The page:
At the end of last night’s debate, President Obama took an opportunity to remind voters that he really really really believes in free enterprise and capitalism.
…I think a lot of this campaign, maybe over the last four years, has been devoted to this nation that I think government creates jobs, that that somehow is the answer.
That’s not what I believe. I believe that the free enterprise system is the greatest engine of prosperity the world’s ever known.
I believe in self-reliance and individual initiative and risk takers being rewarded. But I also believe that everybody should have a fair shot and everybody should do their fair share and everybody should play by the same rules, because that’s how our economy’s grown. That’s how we built the world’s greatest middle class.
And — and that is part of what’s at stake in this election. There’s a fundamentally different vision about how we move our country forward.
Of course, this was needed in light of “didn’t build that” being a lodestone. The Presidents understanding of capital, and who benefits from free enterprise, though, continues to crop up in his responses on taxes and tax rates, particularly Mr. Romney’s:
Now, Governor Romney has a different philosophy. He was on 60 Minutes just two weeks ago and he was asked: Is it fair for somebody like you, making $20 million a year, to pay a lower tax rate than a nurse or a bus driver, somebody making $50,000 year? And he said, “Yes, I think that’s fair.” Not only that, he said, “I think that’s what grows the economy.”
Well, I fundamentally disagree with that.
And these points have been echoed by some (not all, some) on the left on Twitter today:
Every year I do my own taxes. I view it as necessary to remind myself of how much I dislike them, but I also take a look “under the hood” with the tax preparation software to see what I like to refer to as “people like me”. When you’re done, the software will show detailed averages of those who have submitted taxes in your income group so you can see where people like you get their income from.
Most years of late, “people like me” from an income perspective have a good percentage of their income from Capital Gains. I’d say it represents about 25 percent of income in my grouping (these are typically $10,000 groupings).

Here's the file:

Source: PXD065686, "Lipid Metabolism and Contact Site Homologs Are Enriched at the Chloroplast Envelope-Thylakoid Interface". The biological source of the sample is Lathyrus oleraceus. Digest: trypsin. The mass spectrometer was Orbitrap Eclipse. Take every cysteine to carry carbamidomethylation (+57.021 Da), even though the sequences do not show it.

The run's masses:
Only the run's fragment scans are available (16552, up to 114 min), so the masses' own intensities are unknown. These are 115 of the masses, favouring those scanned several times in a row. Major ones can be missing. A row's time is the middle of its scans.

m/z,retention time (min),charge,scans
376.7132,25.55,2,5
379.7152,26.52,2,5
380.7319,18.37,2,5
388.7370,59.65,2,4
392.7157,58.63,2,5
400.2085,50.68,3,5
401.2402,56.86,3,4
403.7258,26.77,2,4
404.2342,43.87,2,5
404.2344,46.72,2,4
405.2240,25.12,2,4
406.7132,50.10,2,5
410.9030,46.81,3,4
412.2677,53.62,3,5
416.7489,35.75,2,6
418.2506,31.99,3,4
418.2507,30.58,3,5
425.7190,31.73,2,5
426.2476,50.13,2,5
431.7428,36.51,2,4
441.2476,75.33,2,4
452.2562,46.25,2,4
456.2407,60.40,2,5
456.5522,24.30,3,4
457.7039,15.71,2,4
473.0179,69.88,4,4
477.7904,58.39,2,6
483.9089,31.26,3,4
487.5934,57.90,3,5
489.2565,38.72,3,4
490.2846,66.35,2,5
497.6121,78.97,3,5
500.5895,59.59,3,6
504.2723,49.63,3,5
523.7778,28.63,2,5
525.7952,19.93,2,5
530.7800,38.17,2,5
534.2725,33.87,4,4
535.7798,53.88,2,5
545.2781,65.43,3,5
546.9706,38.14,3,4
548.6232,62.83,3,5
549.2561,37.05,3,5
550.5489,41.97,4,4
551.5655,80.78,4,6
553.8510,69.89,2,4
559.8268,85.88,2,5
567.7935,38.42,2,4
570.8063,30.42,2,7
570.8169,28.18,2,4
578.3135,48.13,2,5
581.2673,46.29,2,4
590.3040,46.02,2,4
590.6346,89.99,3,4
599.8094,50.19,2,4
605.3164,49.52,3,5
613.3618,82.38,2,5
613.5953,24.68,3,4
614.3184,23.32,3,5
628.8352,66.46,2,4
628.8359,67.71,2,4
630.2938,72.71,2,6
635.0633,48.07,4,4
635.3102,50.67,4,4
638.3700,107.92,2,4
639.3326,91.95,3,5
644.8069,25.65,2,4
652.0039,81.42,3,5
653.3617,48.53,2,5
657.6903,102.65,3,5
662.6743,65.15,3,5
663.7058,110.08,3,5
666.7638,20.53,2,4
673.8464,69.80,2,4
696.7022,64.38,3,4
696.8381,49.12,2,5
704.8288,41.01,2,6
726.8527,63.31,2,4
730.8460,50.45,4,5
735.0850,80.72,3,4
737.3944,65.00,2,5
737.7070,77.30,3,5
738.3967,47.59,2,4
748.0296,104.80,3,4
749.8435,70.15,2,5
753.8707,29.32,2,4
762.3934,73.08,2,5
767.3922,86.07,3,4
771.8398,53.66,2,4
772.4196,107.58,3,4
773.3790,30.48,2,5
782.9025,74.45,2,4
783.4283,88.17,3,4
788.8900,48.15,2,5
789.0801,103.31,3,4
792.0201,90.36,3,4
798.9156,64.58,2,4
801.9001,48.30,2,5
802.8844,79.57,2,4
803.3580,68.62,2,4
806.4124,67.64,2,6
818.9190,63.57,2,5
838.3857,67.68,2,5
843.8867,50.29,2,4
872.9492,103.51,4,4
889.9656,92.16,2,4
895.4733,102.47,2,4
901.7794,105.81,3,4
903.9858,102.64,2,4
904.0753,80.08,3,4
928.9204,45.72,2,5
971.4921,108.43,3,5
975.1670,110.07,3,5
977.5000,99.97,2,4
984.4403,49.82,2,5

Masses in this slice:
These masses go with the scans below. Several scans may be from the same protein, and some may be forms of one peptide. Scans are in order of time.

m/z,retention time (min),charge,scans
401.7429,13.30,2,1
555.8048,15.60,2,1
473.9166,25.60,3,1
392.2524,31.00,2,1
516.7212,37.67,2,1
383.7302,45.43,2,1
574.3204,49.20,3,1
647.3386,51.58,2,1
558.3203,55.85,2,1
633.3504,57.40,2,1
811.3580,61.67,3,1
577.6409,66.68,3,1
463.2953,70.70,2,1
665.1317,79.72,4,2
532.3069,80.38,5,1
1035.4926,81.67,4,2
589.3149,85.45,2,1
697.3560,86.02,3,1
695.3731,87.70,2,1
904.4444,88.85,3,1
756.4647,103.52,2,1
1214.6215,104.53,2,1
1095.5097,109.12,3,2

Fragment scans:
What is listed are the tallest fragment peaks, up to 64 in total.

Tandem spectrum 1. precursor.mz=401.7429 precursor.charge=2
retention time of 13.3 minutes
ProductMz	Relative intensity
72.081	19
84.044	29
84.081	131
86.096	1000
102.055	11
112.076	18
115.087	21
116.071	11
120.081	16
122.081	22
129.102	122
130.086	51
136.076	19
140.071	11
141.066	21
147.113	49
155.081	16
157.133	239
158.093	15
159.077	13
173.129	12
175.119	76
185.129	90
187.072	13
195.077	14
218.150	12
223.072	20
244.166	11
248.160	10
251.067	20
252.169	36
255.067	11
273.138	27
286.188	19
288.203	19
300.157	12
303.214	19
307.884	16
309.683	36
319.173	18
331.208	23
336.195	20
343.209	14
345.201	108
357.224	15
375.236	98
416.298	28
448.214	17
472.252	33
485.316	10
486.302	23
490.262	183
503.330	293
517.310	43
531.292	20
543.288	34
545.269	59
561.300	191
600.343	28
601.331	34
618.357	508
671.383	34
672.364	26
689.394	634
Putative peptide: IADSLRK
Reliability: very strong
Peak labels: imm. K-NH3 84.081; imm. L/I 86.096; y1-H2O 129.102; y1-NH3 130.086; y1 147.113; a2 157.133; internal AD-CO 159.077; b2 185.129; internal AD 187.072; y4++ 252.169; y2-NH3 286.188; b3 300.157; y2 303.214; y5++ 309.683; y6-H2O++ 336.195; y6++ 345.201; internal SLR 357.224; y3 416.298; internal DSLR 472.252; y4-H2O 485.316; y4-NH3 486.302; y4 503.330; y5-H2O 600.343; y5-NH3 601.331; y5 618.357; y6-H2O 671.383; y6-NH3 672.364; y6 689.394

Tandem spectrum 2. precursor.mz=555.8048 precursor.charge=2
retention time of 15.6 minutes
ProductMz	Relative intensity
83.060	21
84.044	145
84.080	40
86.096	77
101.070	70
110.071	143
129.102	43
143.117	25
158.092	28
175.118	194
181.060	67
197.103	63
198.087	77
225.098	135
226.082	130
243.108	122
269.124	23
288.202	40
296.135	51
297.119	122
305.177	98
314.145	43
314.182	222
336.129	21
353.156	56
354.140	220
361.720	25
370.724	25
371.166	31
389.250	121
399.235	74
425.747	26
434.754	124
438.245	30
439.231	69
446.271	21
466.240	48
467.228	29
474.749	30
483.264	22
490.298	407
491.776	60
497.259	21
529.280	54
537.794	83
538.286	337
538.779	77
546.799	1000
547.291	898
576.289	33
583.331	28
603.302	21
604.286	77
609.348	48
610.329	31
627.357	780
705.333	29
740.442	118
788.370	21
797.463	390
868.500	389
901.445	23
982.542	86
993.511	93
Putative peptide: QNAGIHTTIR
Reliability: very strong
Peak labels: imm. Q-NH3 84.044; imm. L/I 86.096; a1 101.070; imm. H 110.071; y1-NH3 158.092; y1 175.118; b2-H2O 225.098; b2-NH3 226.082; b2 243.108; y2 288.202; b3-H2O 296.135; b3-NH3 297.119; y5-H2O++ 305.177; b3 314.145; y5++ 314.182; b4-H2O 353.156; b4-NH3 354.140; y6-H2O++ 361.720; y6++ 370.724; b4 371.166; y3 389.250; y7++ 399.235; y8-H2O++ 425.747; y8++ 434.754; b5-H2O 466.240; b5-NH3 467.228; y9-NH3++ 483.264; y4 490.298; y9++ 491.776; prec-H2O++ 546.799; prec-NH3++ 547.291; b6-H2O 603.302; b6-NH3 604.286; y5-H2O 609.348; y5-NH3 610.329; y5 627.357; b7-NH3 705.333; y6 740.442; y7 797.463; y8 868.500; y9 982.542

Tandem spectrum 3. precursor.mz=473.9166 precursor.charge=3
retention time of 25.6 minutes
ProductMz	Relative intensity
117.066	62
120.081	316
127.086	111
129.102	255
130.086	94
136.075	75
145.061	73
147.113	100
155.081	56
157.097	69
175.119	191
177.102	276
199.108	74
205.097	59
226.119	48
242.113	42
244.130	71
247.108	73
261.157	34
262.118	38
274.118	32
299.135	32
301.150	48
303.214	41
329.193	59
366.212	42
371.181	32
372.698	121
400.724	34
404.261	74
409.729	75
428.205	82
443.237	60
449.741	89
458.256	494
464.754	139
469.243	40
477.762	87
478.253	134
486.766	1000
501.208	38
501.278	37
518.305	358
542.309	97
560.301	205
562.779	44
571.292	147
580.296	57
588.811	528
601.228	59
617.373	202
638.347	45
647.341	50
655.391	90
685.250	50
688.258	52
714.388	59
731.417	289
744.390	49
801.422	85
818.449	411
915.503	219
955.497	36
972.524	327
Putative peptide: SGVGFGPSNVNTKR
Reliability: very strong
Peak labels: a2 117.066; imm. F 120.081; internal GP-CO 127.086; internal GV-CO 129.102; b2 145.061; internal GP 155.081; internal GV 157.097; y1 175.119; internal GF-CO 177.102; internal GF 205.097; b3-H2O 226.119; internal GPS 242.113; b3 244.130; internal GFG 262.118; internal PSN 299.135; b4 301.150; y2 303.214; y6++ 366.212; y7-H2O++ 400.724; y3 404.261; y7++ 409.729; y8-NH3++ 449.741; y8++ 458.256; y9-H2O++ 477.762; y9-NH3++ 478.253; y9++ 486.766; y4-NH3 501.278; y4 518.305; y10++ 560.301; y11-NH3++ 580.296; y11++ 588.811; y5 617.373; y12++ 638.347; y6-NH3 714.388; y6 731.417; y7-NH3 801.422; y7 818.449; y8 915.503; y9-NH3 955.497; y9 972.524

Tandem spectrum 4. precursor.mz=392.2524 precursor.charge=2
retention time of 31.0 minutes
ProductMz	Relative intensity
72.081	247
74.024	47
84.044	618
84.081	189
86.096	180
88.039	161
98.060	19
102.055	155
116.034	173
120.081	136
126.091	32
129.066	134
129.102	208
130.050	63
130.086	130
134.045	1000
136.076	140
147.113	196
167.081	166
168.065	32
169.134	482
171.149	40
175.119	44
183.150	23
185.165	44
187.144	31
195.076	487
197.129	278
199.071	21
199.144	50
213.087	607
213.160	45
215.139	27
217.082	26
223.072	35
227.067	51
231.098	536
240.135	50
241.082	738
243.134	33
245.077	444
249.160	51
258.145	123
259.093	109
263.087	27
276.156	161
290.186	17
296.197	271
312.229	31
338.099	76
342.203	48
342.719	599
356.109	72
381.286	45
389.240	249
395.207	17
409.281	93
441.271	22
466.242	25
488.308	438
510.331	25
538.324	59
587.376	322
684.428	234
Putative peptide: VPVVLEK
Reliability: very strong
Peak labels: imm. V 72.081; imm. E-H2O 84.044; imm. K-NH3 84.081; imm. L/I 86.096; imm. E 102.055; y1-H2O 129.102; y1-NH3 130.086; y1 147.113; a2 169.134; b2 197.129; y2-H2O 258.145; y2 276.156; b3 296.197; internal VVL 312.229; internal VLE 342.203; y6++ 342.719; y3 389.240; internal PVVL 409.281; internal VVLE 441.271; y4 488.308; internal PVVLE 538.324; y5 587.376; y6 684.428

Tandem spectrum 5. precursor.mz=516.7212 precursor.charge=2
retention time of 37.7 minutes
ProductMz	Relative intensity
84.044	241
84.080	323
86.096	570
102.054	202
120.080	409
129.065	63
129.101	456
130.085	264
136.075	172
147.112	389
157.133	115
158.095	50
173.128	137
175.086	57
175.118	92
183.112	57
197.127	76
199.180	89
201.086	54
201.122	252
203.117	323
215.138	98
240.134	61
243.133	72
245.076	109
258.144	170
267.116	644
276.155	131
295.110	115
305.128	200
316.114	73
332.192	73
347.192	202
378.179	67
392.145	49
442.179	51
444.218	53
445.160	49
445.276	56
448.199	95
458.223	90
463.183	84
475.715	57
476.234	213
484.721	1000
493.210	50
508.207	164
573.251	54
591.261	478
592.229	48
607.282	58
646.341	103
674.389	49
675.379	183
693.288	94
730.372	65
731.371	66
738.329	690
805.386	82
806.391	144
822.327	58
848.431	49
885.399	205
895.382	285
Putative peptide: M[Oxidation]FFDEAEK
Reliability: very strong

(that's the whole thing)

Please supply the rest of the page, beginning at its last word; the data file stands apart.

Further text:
That tells me there are a fair number of the following in my group:
I’d say the last group is small, and the first is largest. It’s more than an educated guess: I’ve seen enough of my parents’ returns to know how investment movement creates gains.
Now, the Twitter point above, echoing the President’s statement to Governor Romney, both essentially say
Why won’t you pay more taxes? You cold-hearted Scrooge!
To which I says other (a) you’re ignorant of how the economy works, or (b) you know how it works, but your desire to play class politics betrays you.
You see, the reason why there are different tax rates for ordinary income (income, interest) and for capital gains is twofold:
First, capital gains are on money already taxed at least once. For a person, that would be the Federal and State income, Social Security, Medicare, and other taxes paid when you earned the money you invested; even if it was an inheritance (and recall, Romney gave all of his inheritance away) it faced the inheritance (or death) tax.
Second, capital gains taxes are lower to reflect the risk taken with capital. When you trade your employment for income, there is little inherent risk to you – the risk is the employer’s. You can give notice and move on to another paying job (providing you can find one). The same, in essence goes for basic interest as from a bank account; the account is insured by the government to a certain amount, no risk exists if you keep the amount below the limits specified). Capital Gains reflect the placement of one’s capital at risk. There is no guarantee that an investment will pan out. As commercials for investment houses say in their disclaimers: investments can and do lose money.
So the Capital Gain reflects the amount earned above what was originally invested; the tax on that Capital Gain is lower than the tax on ordinary income both to recognize these dollars have been taxed at least once, and that their use in markets is valuable to the free flow of the economy. if you tax Capital Gains at the level of ordinary income you disincentivize investment and risk-taking in the economy. And successful investment leads to capital and economic growth (to quote Paul Ryan’s mentor, the late Jack Kemp, “the pie grows bigger”), which leads to job growth.
Capital Gains, and investment in the economy that leads to them are, as I suggest in my review of my own tax group above, everywhere. Retirees or those planning for retirement who are living on or plan to live on a 401(k) have Capital Gains propelling the growth of their portfolios. Unions and other employers with pension plans need their investments in the economy, and in so doing in profit-seeking private enterprise, to pan out to meet planned defined benefits.
You’ll note from HotAir in June that public employee unions had no problems with Bain Capital, Mitt Romney’s old firm; they had over $1 Billion invested through Bain because Bain has an established track record for how to make money. If the way in which that money is made is so objectionable, I’m sure someone on the left will establish a “social justice” investment firm, that invests to protect unsuccessful firms at the expense of successful ones.
Actually, that sounds like what government has become.
This isn’t to say that there isn’t a role for responsible capital investment. Balance is a good thing. But don’t for one minute pretend that working from a rule that says “at a certain point, you’ve made enough”, whether to an individual or to a business, doesn’t cascade to those interrelated, reliant on that amount.
When do we get to tell government, “at a certain point, you’ve taxed enough”?